It is fair to say that 2020 was the worst year many of us have ever endured. And while there is still hope for 2021, it is not off to a grand start so far. With the COVID-19 vaccine rollout slowly underway, the Biden administration says opening schools and vaccinating teachers are important priorities in reviving America’s education system. Yet, college students, faculty and staff are not prioritized despite falling into such categories. Last month, Dr. Anthony Fauci, director of the National Institute of Allergy and Infectious Diseases and President Joe Biden’s chief medical advisor, said that the vaccine will be available for the general public in April. However, given the country’s current struggle to distribute the vaccine swiftly and college communities not being high on the priority list, it is probable we will not receive the vaccine until mid to late summer. This decision, in my opinion, is a big mistake.
While the majority of college students are relatively healthy, this population poses great risks to those who are not. Teenagers and young adults suck at quarantining. Despite the Centers for Disease Control and Prevention’s instructions to stay home, socially distance from those outside of the home and wear a mask, many young adults behave as if these regulations do not apply to them. Whether they are unafraid of contracting the virus or have perhaps already had it, many college-aged students feel that putting their frat parties and tailgates on hold is too big of a sacrifice to be made during a global pandemic.
I should note that Lewis & Clark does not fall under this description; in fact, I have been very impressed with the way LC students have navigated and adhered to COVID-19 protocols while living on campus. However, LC students’ fervent dedication to minimizing the spread of the virus is more an anomaly than it is a norm. Brown University is one of many schools that began their fall semester with a hybrid learning model but quickly moved to online after seeing a steady rise in COVID-19 cases amongst students. With this in mind, college students should receive the vaccine earlier so that others do not have to suffer at the expense of young adults’ recklessness and self-indulgence.
Like LC, other colleges have kept their doors and campuses open, and because of this, college dormitories are epicenters for contagion. Much like elderly living facilities, whose occupants are labeled a high priority for vaccination, college dorms, which consist of communal bathrooms, kitchens and lounges, enable the virus to spread like wildfire. While the age demographic residing in elderly living facilities bears little resemblance to those living in dorms, the layout and physical construction of these buildings do.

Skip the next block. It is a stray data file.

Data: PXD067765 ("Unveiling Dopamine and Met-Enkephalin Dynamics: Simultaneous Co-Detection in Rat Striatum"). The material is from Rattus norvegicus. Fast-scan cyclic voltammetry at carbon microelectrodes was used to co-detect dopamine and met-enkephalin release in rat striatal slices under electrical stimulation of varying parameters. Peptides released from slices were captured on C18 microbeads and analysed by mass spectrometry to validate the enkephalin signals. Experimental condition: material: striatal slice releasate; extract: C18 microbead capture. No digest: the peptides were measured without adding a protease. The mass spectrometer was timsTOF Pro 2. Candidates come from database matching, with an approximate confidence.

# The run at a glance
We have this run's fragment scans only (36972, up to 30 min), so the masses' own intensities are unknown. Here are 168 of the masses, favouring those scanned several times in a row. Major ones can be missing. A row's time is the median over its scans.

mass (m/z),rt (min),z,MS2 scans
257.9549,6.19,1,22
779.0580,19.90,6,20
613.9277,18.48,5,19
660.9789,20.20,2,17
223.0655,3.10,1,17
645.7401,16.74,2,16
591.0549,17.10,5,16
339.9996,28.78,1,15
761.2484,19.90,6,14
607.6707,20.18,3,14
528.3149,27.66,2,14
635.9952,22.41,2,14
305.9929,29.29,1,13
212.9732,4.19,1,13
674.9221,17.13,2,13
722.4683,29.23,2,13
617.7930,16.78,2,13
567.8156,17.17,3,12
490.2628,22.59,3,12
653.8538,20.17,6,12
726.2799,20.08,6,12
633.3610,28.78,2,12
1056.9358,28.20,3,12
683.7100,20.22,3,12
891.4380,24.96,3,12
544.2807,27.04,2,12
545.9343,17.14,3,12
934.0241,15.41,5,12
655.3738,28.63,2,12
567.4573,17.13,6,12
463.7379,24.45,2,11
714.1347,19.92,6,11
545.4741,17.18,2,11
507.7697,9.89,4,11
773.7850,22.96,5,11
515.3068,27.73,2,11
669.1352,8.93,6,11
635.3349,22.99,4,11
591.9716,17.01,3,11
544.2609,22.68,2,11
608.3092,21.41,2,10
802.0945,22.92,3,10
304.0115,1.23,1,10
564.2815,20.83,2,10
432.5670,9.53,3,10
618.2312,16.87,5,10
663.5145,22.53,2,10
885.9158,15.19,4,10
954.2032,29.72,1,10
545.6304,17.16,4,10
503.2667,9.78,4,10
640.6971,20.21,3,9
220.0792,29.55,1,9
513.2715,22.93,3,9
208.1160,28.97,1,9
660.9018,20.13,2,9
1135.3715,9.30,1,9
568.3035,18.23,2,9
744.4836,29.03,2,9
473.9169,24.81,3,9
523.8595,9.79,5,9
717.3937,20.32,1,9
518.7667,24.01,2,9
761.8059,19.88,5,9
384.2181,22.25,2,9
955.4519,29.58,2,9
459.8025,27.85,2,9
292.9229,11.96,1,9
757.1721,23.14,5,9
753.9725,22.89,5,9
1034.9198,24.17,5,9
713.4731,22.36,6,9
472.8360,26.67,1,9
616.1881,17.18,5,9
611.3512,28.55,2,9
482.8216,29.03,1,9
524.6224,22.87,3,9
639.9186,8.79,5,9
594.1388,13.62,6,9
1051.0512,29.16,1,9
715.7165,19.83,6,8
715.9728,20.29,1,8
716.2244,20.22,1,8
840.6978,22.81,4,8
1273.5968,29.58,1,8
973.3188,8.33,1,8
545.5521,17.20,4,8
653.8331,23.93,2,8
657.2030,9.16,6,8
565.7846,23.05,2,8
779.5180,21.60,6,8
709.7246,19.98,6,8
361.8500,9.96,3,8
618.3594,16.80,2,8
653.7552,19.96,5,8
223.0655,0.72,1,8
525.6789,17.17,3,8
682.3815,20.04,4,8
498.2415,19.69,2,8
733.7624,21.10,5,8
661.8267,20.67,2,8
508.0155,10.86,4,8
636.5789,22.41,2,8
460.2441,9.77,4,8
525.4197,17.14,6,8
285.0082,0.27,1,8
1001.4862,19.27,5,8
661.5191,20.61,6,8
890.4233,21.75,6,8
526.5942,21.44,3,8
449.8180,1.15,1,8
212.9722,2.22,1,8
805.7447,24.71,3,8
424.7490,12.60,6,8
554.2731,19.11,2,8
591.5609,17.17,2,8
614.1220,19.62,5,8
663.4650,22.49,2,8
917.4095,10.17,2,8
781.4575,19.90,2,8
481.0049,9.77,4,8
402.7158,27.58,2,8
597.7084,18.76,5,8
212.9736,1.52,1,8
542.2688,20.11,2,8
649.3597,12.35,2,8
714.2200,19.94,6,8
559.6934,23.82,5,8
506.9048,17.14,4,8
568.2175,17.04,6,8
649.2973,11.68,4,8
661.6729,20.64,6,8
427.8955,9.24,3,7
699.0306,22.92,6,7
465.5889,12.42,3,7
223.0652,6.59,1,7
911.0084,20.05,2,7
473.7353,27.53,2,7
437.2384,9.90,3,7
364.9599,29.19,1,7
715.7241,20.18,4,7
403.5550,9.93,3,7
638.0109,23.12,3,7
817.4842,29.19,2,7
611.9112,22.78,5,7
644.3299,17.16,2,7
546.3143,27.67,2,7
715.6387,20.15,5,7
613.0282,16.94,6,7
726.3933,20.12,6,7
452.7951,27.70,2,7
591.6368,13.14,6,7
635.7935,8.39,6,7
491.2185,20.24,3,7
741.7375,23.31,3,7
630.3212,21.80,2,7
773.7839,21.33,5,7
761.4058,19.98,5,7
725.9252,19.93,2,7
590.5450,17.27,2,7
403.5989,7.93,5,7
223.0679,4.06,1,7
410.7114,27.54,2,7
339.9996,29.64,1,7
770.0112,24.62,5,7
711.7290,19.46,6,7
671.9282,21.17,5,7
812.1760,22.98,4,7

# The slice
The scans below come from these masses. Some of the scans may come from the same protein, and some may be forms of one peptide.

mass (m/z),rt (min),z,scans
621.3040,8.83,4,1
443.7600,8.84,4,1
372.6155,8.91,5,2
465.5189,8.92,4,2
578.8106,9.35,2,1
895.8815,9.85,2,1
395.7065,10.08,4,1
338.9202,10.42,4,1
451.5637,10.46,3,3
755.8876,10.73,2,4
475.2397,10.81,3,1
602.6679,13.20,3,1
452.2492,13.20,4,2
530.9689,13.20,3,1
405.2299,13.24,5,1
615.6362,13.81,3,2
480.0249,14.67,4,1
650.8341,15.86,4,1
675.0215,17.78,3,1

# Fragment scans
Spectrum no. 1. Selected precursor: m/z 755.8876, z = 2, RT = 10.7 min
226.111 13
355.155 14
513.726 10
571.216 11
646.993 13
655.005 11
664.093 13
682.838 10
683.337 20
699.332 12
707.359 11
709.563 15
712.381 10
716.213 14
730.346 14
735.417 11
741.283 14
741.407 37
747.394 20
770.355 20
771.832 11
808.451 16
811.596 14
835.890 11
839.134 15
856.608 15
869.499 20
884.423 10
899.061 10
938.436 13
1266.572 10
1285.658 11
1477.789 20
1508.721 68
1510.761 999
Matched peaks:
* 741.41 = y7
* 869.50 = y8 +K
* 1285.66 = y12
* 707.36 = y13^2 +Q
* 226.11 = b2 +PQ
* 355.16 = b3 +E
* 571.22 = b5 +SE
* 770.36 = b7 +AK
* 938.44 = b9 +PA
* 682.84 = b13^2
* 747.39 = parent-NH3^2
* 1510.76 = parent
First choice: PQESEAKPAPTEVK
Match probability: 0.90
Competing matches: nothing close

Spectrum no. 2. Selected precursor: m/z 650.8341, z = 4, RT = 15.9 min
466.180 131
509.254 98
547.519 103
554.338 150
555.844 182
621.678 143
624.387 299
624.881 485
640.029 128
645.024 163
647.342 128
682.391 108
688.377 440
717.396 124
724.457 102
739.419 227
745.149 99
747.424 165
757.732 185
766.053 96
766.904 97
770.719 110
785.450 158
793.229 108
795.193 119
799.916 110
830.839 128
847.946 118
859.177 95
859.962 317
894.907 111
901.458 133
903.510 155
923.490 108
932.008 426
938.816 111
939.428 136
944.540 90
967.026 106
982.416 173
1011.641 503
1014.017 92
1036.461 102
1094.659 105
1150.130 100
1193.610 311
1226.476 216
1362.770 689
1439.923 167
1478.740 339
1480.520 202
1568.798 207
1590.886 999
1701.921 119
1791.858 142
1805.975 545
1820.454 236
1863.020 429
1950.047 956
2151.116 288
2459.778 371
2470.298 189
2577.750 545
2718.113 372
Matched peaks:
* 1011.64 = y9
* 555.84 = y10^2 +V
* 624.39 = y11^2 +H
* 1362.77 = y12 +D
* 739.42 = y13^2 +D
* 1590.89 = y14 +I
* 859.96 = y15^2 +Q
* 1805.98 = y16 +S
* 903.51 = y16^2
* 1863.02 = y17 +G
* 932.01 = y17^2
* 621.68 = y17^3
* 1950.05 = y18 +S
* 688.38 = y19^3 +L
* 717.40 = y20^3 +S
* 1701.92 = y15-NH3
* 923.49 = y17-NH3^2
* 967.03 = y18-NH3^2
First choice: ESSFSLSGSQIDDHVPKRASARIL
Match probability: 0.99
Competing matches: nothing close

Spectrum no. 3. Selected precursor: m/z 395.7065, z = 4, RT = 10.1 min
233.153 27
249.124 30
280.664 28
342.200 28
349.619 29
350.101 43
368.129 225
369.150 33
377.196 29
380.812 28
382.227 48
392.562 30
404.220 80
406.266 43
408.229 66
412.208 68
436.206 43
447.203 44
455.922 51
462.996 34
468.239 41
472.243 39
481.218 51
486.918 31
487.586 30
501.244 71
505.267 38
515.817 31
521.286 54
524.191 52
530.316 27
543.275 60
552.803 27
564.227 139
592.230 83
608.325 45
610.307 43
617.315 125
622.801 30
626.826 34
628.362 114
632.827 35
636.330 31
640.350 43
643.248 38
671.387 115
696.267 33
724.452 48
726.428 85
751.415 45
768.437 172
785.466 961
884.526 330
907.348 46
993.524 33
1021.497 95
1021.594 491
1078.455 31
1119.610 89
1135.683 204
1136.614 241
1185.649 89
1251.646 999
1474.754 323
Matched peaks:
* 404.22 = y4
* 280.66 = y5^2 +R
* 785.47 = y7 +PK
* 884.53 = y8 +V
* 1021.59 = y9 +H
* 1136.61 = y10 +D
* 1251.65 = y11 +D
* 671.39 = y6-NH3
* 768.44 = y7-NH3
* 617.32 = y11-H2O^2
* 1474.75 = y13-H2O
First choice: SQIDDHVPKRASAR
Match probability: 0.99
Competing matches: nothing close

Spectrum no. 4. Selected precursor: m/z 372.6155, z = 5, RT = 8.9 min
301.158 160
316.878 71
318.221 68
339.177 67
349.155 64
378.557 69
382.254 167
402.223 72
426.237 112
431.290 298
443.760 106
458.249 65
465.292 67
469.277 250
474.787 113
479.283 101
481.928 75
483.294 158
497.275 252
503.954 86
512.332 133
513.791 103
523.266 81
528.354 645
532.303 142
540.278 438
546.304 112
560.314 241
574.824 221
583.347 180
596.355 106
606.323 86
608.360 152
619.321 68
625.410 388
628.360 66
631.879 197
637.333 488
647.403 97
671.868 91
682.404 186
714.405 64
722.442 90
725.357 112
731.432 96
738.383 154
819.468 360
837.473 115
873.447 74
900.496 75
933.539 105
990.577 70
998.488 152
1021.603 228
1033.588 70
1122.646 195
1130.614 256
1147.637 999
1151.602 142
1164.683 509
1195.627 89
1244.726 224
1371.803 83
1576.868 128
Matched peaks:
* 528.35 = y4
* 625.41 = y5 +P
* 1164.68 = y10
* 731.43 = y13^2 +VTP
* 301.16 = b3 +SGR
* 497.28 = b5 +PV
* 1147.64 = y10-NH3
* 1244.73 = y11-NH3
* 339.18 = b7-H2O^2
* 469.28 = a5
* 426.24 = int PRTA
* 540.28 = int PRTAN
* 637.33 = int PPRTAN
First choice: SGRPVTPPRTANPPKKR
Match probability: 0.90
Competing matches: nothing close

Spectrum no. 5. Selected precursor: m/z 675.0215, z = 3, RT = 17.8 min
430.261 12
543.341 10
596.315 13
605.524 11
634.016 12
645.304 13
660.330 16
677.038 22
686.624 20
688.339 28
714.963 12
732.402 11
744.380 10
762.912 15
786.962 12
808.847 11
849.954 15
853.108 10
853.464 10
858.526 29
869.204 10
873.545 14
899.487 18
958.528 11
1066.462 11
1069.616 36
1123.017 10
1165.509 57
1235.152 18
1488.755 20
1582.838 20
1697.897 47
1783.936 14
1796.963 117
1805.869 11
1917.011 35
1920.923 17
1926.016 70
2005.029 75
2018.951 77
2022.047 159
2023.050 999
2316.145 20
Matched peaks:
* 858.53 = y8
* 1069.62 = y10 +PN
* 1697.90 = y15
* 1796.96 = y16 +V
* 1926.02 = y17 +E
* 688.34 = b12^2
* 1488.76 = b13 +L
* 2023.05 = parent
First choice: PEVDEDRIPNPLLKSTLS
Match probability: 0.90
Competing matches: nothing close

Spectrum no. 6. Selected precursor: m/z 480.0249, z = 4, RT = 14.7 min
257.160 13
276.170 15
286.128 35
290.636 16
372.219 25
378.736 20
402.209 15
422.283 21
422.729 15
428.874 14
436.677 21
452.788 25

College faculty and staff who have not already received the vaccine deserve to be vaccinated alongside primary and secondary educators. A handful of LC faculty and staff are frustrated that they are not considered a priority. Just as primary and secondary teachers are considered essential for early education, college professors play a fundamental role in shaping the college’s name, experience and values. I find it incredibly offensive that after facilitating a hybrid educational model since August, LC faculty’s incredible dedication in adapting and teaching during these turbulent semesters is deemed minuscule by the Oregon Health Authority.
The LC administration says it is unlikely the vaccine will arrive at Palatine Hill this semester. Considering we, students, have poured hundreds of thousands of dollars into this school while receiving an abnormal and compromised educational and social experience, the administration should be bending over backward and going the extra mile to get vaccines for students, faculty and staff. Considering President Wim Wiewel works regularly with Gov. Kate Brown, maybe putting in a good word to ensure the safety of LC and other Oregon colleges would not be such a bad idea.
This article presents opinions held by the author, not those of The Pioneer Log and its editorial board.